If that doesn't work, then please post any repeating error messages from the Event Viewer concerning shutdown (Start / Control Panel / Administrative Tools / Event Viewer – or typing eventvwr from the command prompt starting from C:\Windows\System32).  Here's how to use Event Viewer:  Look in the System section.



You can also use Skydrive to upload dump and text files related to the error which may help us identify the problem.  Just post back the link to where they are.


You may be infected with malware. Try to run anti-malware programs (in safe mode with networking ifnecessary). To fix this problem (if it is a problem) download, install, and run the following two programs: and  You may also want to try a free trial of Pandasoft (  Before downloading pandasoft, uninstall whatever anti-virus program you are currently using (because installing and running two at the same time can cause conflicts, freezes, and all sorts of problems).  Once you've uninstalled your current AV program, download, install, update, and scan using Pandasoft.  I think you might be amazed at how much it finds that the other software missed.  Once complete, uninstall pandasoft and re-install your current AV program (unless you decide to switch which I did when I first tried it about 4 years ago).  You may also want to try the new, free Microsoft Security Essentials (with the same caveat that only ONE AV program can be installed and running on your system at any one time).  You may also want to try the free Avira at: and Avast at:  Reboot after completing all the scans.  You may also want to try the free OneCare at and let it run all the options (except the registry cleaner) because that’s good maintenance (it will take some time to complete but can be done in the background).


If that doesn't work, try a clean boot  If the problem goes away then it's just a matter of tracking down the culprit causing the problem.   Follow the procedures in the article.  Once found, delete, remove, deactivate, or uninstall it.  Once done be sure to reset Vista back to normal status as explained in the procedures. If the problem occurs in clean mode then just restore the system to normal status and reboot - this solution is not going to work.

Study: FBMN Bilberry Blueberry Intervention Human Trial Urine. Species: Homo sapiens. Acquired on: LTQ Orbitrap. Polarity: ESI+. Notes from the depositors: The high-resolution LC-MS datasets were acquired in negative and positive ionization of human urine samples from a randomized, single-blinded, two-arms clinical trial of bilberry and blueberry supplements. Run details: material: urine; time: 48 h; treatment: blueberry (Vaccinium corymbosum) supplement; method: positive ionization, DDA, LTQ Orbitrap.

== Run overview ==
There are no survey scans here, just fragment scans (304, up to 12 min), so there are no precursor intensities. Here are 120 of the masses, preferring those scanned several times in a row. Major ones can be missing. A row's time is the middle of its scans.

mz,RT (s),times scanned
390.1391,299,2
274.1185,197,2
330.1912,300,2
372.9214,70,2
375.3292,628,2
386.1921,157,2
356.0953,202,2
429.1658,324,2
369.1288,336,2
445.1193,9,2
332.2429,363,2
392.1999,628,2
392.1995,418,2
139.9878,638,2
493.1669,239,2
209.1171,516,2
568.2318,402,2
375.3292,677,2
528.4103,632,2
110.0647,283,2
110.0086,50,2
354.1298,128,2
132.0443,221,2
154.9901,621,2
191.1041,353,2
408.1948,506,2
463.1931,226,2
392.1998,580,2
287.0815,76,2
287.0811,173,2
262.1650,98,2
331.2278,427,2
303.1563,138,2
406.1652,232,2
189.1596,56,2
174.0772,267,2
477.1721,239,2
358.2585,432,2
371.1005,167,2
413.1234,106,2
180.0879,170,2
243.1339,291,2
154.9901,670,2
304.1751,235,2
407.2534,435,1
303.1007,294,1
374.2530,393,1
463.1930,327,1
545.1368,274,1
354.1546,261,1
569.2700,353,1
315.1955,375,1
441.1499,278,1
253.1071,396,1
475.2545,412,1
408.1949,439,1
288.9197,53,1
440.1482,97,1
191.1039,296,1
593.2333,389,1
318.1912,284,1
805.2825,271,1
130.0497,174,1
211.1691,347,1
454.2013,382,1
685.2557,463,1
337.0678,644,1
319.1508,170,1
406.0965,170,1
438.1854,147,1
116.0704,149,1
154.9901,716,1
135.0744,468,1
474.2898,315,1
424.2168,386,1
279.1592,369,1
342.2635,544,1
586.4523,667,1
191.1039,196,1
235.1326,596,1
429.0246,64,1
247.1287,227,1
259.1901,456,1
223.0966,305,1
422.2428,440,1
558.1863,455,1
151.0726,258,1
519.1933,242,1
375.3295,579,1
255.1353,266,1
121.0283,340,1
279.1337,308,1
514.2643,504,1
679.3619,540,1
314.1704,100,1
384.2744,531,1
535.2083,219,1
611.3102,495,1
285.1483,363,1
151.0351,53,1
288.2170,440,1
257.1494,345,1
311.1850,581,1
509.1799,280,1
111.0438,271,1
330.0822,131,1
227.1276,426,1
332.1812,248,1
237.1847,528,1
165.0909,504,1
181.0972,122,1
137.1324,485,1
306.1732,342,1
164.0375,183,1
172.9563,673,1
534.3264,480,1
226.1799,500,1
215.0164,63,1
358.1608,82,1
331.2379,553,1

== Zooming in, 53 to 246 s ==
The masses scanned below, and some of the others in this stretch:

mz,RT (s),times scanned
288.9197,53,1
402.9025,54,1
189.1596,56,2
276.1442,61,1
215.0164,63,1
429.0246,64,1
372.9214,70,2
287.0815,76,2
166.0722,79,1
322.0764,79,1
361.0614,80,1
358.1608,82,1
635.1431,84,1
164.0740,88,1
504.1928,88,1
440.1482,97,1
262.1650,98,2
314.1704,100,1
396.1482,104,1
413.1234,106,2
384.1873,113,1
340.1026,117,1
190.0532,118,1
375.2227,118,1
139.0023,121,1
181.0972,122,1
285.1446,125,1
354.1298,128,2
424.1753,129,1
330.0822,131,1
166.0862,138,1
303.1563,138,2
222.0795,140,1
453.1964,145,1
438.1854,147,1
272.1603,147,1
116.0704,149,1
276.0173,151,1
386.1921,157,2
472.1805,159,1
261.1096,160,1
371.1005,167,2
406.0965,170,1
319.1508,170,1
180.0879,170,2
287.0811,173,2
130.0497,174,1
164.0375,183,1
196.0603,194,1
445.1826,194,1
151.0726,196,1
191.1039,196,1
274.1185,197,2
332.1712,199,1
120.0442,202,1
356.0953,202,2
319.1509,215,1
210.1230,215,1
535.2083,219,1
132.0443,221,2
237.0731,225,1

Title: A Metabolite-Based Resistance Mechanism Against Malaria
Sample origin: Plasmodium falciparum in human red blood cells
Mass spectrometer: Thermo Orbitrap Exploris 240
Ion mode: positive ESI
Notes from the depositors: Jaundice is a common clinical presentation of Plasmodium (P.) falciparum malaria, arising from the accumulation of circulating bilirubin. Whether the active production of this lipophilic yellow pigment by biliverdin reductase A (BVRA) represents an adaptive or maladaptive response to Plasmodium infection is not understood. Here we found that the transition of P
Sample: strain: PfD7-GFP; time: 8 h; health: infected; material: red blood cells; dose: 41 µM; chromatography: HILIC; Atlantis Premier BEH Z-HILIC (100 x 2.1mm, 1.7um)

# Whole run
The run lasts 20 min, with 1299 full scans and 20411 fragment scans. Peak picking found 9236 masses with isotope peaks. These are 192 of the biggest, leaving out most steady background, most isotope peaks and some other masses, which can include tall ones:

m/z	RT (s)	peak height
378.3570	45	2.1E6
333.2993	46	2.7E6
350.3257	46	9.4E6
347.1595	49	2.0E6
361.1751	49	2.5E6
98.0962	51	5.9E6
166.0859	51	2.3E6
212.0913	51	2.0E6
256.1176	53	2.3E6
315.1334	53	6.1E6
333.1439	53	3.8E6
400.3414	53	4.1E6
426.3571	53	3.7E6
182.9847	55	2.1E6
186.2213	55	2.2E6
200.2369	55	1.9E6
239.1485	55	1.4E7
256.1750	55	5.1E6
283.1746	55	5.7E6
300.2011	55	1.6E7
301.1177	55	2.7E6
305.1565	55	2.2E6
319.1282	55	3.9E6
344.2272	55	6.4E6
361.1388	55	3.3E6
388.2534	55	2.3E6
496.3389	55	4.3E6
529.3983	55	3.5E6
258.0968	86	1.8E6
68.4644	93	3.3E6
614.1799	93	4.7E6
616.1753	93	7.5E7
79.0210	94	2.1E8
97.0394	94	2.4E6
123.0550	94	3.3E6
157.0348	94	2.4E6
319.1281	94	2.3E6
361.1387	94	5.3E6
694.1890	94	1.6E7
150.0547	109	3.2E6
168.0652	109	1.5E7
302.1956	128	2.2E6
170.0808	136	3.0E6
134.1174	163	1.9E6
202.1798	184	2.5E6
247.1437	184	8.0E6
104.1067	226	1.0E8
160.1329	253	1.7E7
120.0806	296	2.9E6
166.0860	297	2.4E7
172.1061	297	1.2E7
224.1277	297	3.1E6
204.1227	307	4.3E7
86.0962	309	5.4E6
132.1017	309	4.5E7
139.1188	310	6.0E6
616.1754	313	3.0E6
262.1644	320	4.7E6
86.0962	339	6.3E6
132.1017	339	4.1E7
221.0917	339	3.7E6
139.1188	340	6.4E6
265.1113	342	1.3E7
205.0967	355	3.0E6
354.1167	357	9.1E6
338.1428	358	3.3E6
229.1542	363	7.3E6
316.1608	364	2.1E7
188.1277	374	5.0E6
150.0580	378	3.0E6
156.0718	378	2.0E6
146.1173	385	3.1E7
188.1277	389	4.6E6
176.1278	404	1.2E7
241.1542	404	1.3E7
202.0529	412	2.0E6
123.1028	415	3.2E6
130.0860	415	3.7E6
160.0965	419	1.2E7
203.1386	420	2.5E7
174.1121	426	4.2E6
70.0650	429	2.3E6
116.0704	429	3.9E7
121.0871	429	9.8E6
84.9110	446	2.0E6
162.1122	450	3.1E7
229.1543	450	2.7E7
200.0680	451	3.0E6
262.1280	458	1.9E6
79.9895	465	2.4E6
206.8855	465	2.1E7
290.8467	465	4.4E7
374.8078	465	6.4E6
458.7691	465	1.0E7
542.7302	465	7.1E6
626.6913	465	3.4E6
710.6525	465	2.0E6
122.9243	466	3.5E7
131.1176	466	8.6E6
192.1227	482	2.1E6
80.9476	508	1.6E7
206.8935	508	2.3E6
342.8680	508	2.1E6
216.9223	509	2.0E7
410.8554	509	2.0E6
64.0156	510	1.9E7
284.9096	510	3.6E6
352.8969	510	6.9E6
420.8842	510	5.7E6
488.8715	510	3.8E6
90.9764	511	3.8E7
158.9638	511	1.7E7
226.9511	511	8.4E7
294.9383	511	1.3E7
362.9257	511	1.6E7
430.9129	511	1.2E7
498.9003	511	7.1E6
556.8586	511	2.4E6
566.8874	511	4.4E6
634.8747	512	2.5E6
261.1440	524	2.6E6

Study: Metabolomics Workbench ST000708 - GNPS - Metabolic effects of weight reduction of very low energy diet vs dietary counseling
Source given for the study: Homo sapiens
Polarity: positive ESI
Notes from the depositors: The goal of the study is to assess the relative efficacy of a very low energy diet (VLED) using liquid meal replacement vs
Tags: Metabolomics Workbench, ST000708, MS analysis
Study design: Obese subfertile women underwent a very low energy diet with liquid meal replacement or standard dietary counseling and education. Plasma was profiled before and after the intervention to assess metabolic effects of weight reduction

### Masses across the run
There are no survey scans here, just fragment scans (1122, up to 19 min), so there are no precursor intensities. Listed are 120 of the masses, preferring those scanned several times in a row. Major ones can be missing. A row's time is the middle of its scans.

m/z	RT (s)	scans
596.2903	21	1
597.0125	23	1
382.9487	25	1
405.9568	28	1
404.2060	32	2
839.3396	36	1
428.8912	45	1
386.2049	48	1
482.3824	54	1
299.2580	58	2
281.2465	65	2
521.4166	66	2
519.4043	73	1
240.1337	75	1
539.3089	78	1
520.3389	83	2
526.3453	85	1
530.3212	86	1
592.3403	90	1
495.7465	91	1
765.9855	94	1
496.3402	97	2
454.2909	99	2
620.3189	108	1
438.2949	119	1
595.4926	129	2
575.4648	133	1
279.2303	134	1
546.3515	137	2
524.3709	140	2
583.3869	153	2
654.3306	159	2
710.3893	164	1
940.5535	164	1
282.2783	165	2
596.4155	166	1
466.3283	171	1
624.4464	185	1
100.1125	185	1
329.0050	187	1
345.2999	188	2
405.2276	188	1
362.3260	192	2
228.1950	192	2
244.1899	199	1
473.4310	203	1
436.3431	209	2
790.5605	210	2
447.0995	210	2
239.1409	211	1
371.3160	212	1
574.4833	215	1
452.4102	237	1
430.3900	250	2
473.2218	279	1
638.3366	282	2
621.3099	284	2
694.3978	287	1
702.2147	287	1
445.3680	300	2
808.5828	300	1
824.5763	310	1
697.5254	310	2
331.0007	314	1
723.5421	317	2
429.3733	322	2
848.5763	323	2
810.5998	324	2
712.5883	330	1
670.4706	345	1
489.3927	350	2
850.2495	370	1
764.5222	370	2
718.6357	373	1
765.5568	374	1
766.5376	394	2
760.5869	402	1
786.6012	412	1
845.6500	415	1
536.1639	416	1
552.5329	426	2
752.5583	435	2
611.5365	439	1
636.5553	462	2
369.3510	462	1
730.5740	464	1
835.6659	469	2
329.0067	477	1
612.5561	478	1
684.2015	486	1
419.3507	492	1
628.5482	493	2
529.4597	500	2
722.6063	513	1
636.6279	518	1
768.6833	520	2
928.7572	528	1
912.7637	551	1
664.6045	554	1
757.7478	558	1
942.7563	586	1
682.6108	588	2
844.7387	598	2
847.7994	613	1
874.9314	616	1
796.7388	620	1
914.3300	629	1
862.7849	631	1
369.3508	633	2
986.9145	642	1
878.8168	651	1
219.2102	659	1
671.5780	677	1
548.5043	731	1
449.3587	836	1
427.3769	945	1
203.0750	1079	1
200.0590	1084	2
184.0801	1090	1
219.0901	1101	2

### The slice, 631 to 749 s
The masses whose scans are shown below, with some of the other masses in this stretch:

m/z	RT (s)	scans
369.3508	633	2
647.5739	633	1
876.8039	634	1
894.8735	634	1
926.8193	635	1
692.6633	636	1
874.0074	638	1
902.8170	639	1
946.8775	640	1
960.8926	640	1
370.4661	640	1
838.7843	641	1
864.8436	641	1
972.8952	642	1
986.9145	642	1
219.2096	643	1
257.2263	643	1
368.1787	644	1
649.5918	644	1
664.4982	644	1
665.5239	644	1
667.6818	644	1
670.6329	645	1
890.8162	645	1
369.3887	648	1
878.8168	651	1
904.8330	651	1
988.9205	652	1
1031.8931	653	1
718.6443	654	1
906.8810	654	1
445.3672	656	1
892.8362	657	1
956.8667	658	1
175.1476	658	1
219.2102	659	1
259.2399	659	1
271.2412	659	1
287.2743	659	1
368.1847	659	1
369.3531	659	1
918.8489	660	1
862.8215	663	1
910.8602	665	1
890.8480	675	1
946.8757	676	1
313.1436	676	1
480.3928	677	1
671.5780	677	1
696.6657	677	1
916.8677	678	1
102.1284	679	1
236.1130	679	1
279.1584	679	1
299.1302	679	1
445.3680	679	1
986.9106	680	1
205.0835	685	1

Boot into Safe mode with networking and see if the problem occurs there.  Either result helps us narrow down the search for the cause.


You may be having troubles with your device drivers.  Go to Device Manager by going tostart / search box and type device manager and enter and then double-click on the program icon that appears.  Check each device for a red x, yellow ! or white ?.  These identify devices with problems (probably drivers, but also conflicts or something else).  Click on each for further details and troubleshooting tips.  If you need to get drivers (and you should get any you have time to do - they may help in ways beyond just resolving this problem), do so from the computer vendor or device manufacturer (NOT from Microsoft Updates).  In fact, you should turn off automatic driver updates from Windows Update as follows: Proceed as follows to get the drivers:  Once you have the drivers, you can install them through Device Manager as follows: may also want to try the Driver Verifier Manager to see if you can identify the driver or device responsible:


Let's test your hard drive and RAM for hardware problems


To test your hard drive, check the manufacturer and then get the diagnostic utility from: (and/or get one from your hard drive or computer manufacturer if they have one available – it wouldn’t hurt to try both).  If it fails the test, replace it.  If it passes the test, then there's probably nothing wrong with it.

You can also test your RAM at  If it fails, test each chip individually to find those that are bad and replace them.  If it passes, RAM is probably OK.

Here's a link for some additional hardware troubleshooting techniques which may help:

Hopefully one of these procedures will resolve or at least identify the cause of your problem.  If not, post back with results from what you tried and copies of some of the scans and we'll try something else.  Post back in any case so we'll know how it turned out.

Good luck!

Lorien - MCSE/MCSA/Network+/A+ --- If this post helps to resolve your issue, please click the "Mark as Answer" or "Helpful" button at the top of this message. By marking a post as Answered, or Helpful you help others find the answer faster.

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Question Info

Last updated June 25, 2020 Views 8,874 Applies to: